Now, were the person who wrote this to referee a game involving Ireland or Australia, they would arguably be well within their rights to raise these preconceptions, and the way in which they would seem to lay the feet of anything going wrong in a scrum automatically at the feet of one team, as being cases of objective bias. The refereeing would probably be fair; but it would certainly raise questions about whether there was a reasonable risk of unfairness, and that's what's crucial. If it were raised, and made public, it would surely cause an appalling furore in the run-up to the game and, ironically, put the referee in a completely impossible position.

Of course, all of this can be avoided. Players and spectators might not like a referee, but they do respect the office he holds. The gift of that respect, however, is not to be taken lightly. Referees are decision-makers, like judges. Like judges, the decisions of top-level referees can affect people's livelihoods. And it would not seem too much to ask of top-level referees that they exercise some judicial discretion and not fan the fires of supposition with singularly ill-thought out comments that only encourage people to think the worst.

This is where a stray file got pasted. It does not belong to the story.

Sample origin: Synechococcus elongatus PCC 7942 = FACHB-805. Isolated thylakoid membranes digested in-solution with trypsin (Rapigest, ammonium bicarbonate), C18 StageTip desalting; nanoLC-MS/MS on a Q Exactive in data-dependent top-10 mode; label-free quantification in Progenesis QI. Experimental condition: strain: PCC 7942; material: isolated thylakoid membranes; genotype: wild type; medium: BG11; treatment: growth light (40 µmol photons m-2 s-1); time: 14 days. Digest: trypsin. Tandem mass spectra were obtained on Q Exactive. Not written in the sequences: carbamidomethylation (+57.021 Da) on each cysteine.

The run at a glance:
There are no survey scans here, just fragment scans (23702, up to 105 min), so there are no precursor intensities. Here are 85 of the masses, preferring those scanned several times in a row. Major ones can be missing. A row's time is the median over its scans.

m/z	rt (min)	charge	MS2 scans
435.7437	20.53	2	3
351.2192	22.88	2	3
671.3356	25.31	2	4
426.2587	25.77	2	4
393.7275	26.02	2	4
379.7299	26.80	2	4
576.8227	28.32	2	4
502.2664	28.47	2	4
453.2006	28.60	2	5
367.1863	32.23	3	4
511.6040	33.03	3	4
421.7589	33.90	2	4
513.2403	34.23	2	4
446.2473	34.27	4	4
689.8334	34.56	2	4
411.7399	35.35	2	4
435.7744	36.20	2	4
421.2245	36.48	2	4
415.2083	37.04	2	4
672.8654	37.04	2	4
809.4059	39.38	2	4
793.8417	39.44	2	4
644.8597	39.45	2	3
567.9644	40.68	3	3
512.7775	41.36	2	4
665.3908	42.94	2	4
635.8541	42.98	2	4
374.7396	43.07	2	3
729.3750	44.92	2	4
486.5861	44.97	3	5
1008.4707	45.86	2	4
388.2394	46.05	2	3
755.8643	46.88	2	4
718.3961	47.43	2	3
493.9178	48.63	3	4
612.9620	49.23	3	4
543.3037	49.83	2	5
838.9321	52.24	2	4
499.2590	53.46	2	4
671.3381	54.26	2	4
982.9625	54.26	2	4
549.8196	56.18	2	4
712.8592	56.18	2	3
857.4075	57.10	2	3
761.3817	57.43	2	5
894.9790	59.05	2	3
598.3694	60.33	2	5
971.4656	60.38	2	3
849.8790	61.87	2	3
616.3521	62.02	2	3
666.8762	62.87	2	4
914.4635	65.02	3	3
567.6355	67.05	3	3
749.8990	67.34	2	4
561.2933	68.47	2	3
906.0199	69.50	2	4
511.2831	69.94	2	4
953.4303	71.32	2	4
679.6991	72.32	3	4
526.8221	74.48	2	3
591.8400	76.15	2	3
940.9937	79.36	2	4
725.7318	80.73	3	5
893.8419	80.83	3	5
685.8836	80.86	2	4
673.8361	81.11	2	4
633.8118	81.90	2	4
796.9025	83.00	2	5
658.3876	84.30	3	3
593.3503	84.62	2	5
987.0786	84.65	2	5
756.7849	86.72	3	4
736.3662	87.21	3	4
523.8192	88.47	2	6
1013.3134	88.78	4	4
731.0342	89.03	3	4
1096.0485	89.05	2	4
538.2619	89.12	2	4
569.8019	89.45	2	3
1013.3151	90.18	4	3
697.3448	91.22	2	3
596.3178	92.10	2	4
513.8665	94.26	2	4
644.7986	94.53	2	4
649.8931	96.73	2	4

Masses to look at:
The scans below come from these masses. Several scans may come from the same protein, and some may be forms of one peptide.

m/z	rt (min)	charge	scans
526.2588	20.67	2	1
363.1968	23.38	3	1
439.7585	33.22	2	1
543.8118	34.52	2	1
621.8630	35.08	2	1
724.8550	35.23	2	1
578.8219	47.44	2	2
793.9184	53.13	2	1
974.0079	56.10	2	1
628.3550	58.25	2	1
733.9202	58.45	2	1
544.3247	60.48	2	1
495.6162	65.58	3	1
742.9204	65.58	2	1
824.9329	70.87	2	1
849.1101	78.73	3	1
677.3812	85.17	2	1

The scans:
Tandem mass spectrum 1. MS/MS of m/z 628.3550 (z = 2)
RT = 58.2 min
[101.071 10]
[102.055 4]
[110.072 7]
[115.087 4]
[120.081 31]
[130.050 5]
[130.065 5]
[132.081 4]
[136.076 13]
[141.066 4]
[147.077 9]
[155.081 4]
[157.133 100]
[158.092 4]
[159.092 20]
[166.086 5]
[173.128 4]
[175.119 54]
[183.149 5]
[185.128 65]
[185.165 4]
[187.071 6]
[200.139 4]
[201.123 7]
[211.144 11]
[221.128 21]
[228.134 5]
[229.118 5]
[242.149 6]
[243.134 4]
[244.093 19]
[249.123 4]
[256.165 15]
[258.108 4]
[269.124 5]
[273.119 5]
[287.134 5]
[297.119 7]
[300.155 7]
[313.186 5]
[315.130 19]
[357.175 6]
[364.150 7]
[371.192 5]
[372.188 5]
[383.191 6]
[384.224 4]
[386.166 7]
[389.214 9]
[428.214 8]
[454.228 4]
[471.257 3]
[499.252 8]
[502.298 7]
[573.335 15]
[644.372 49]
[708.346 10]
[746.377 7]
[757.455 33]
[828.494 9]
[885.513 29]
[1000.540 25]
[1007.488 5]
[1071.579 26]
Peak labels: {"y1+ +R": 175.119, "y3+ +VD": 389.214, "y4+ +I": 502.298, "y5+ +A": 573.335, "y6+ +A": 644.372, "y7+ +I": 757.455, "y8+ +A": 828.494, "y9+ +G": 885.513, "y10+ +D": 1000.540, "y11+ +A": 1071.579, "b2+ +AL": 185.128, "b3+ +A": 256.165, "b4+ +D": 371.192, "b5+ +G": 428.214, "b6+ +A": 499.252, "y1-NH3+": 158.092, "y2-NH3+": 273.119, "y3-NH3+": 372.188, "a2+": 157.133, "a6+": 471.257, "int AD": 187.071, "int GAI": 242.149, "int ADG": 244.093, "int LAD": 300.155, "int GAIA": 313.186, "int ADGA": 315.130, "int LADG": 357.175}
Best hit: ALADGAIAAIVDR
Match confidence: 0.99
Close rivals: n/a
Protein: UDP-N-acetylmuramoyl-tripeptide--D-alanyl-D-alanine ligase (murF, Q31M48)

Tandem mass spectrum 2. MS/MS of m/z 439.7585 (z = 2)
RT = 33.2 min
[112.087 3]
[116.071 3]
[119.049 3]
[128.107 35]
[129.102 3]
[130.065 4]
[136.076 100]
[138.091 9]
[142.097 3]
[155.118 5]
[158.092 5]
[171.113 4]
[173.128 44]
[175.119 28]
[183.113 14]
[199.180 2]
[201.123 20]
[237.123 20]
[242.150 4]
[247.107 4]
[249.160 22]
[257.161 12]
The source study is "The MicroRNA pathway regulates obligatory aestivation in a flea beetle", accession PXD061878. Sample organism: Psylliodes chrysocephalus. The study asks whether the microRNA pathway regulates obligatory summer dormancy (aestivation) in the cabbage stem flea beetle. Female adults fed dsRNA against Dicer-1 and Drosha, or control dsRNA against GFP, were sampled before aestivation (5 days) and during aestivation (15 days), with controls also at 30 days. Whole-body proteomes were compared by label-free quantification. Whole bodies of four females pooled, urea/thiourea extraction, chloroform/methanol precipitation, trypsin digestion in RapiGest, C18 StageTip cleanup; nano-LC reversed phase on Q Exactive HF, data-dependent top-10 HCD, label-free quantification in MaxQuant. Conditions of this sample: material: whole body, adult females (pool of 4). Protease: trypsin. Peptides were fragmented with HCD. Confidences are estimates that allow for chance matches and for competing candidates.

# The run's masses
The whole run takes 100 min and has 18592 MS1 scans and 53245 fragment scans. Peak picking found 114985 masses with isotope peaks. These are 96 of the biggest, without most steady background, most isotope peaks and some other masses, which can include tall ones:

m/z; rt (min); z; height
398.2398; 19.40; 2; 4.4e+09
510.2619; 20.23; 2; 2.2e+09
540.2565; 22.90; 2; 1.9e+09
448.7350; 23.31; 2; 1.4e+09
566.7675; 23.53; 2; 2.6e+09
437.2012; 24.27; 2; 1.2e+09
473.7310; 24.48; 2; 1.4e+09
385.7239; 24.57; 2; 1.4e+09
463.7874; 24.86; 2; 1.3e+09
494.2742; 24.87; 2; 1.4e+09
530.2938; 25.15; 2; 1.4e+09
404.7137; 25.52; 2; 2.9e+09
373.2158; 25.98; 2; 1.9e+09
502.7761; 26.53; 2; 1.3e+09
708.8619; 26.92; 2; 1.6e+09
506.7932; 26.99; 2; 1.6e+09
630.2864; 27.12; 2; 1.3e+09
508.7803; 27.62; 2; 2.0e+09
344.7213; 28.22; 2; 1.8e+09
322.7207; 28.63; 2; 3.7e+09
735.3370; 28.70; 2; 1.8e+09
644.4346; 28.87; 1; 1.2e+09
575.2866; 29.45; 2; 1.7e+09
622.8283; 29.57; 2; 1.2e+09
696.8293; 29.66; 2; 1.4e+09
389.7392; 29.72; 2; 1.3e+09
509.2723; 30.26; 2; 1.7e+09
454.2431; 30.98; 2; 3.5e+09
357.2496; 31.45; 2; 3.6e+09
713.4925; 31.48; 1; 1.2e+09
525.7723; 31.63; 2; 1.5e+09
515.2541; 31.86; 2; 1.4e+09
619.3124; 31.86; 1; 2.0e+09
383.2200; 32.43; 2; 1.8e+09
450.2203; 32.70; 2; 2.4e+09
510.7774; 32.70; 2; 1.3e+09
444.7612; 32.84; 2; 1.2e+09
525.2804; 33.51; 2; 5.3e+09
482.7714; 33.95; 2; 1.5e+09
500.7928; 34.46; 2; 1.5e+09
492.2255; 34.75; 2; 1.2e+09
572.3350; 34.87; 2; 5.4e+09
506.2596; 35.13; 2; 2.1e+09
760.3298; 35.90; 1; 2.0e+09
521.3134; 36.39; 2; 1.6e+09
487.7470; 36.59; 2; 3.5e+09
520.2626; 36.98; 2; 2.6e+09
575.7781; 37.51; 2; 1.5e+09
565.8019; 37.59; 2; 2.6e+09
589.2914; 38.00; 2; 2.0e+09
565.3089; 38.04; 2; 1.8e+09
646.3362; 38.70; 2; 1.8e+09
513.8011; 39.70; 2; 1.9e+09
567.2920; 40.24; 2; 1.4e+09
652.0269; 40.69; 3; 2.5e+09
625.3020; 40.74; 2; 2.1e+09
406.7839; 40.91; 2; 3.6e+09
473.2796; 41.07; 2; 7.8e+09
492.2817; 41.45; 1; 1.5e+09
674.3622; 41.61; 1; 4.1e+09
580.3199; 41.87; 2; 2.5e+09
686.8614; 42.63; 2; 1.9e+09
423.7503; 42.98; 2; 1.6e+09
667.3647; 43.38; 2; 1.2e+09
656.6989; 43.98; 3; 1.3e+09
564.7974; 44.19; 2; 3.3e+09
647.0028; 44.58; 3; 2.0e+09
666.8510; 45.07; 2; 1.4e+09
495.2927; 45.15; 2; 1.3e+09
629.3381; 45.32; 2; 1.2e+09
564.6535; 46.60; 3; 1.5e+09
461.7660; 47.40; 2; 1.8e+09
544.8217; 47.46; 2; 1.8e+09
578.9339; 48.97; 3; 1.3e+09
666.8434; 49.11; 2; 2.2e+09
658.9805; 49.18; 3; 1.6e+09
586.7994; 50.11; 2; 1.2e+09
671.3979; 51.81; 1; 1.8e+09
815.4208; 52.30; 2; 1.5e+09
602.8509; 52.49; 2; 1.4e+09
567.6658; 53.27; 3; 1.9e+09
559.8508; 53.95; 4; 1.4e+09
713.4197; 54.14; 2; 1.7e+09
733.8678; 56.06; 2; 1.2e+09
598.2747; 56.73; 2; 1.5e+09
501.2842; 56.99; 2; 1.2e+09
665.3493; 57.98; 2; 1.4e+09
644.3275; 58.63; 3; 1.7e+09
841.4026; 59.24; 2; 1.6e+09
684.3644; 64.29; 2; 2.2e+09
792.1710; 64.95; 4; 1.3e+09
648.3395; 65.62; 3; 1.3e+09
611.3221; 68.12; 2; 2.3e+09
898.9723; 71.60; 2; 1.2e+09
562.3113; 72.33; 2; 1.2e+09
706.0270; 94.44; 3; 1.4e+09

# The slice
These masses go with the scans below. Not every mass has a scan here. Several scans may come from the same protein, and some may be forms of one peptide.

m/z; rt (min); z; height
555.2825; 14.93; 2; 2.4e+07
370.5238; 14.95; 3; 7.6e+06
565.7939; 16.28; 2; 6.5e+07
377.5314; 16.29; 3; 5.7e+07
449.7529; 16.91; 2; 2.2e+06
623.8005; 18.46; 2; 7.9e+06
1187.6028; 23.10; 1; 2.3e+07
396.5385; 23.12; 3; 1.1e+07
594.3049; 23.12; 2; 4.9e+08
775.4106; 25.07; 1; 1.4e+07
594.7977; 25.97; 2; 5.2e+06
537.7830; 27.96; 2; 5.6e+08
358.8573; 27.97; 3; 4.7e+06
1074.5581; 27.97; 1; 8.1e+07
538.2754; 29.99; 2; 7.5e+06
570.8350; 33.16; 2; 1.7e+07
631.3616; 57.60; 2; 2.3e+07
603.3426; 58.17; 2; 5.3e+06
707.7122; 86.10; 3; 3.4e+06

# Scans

Thursday, February 10, 2011

Faan Rautenbach citing - part two.

I had intended - indeed, promised - to deal with the Faan Rautenbach citing further.

As it happens, it got over-taken by events. Rautenbach was given a three week suspension.

The decision - click here - is not short, but is interesting. It's well worth a read, and it's one which I will deal with in more detail.

For the moment, what I would say about it is that it's in many ways exemplary, but also makes me deeply uneasy about issues of fair procedure. The reasoning, the way in which it's set out, the way in which the issues are dealt with, and the way in which what would seem at first glance to have been a very light suspension indeed for the offence actually turns out to have been entirely justifiable - all these are models of their kind.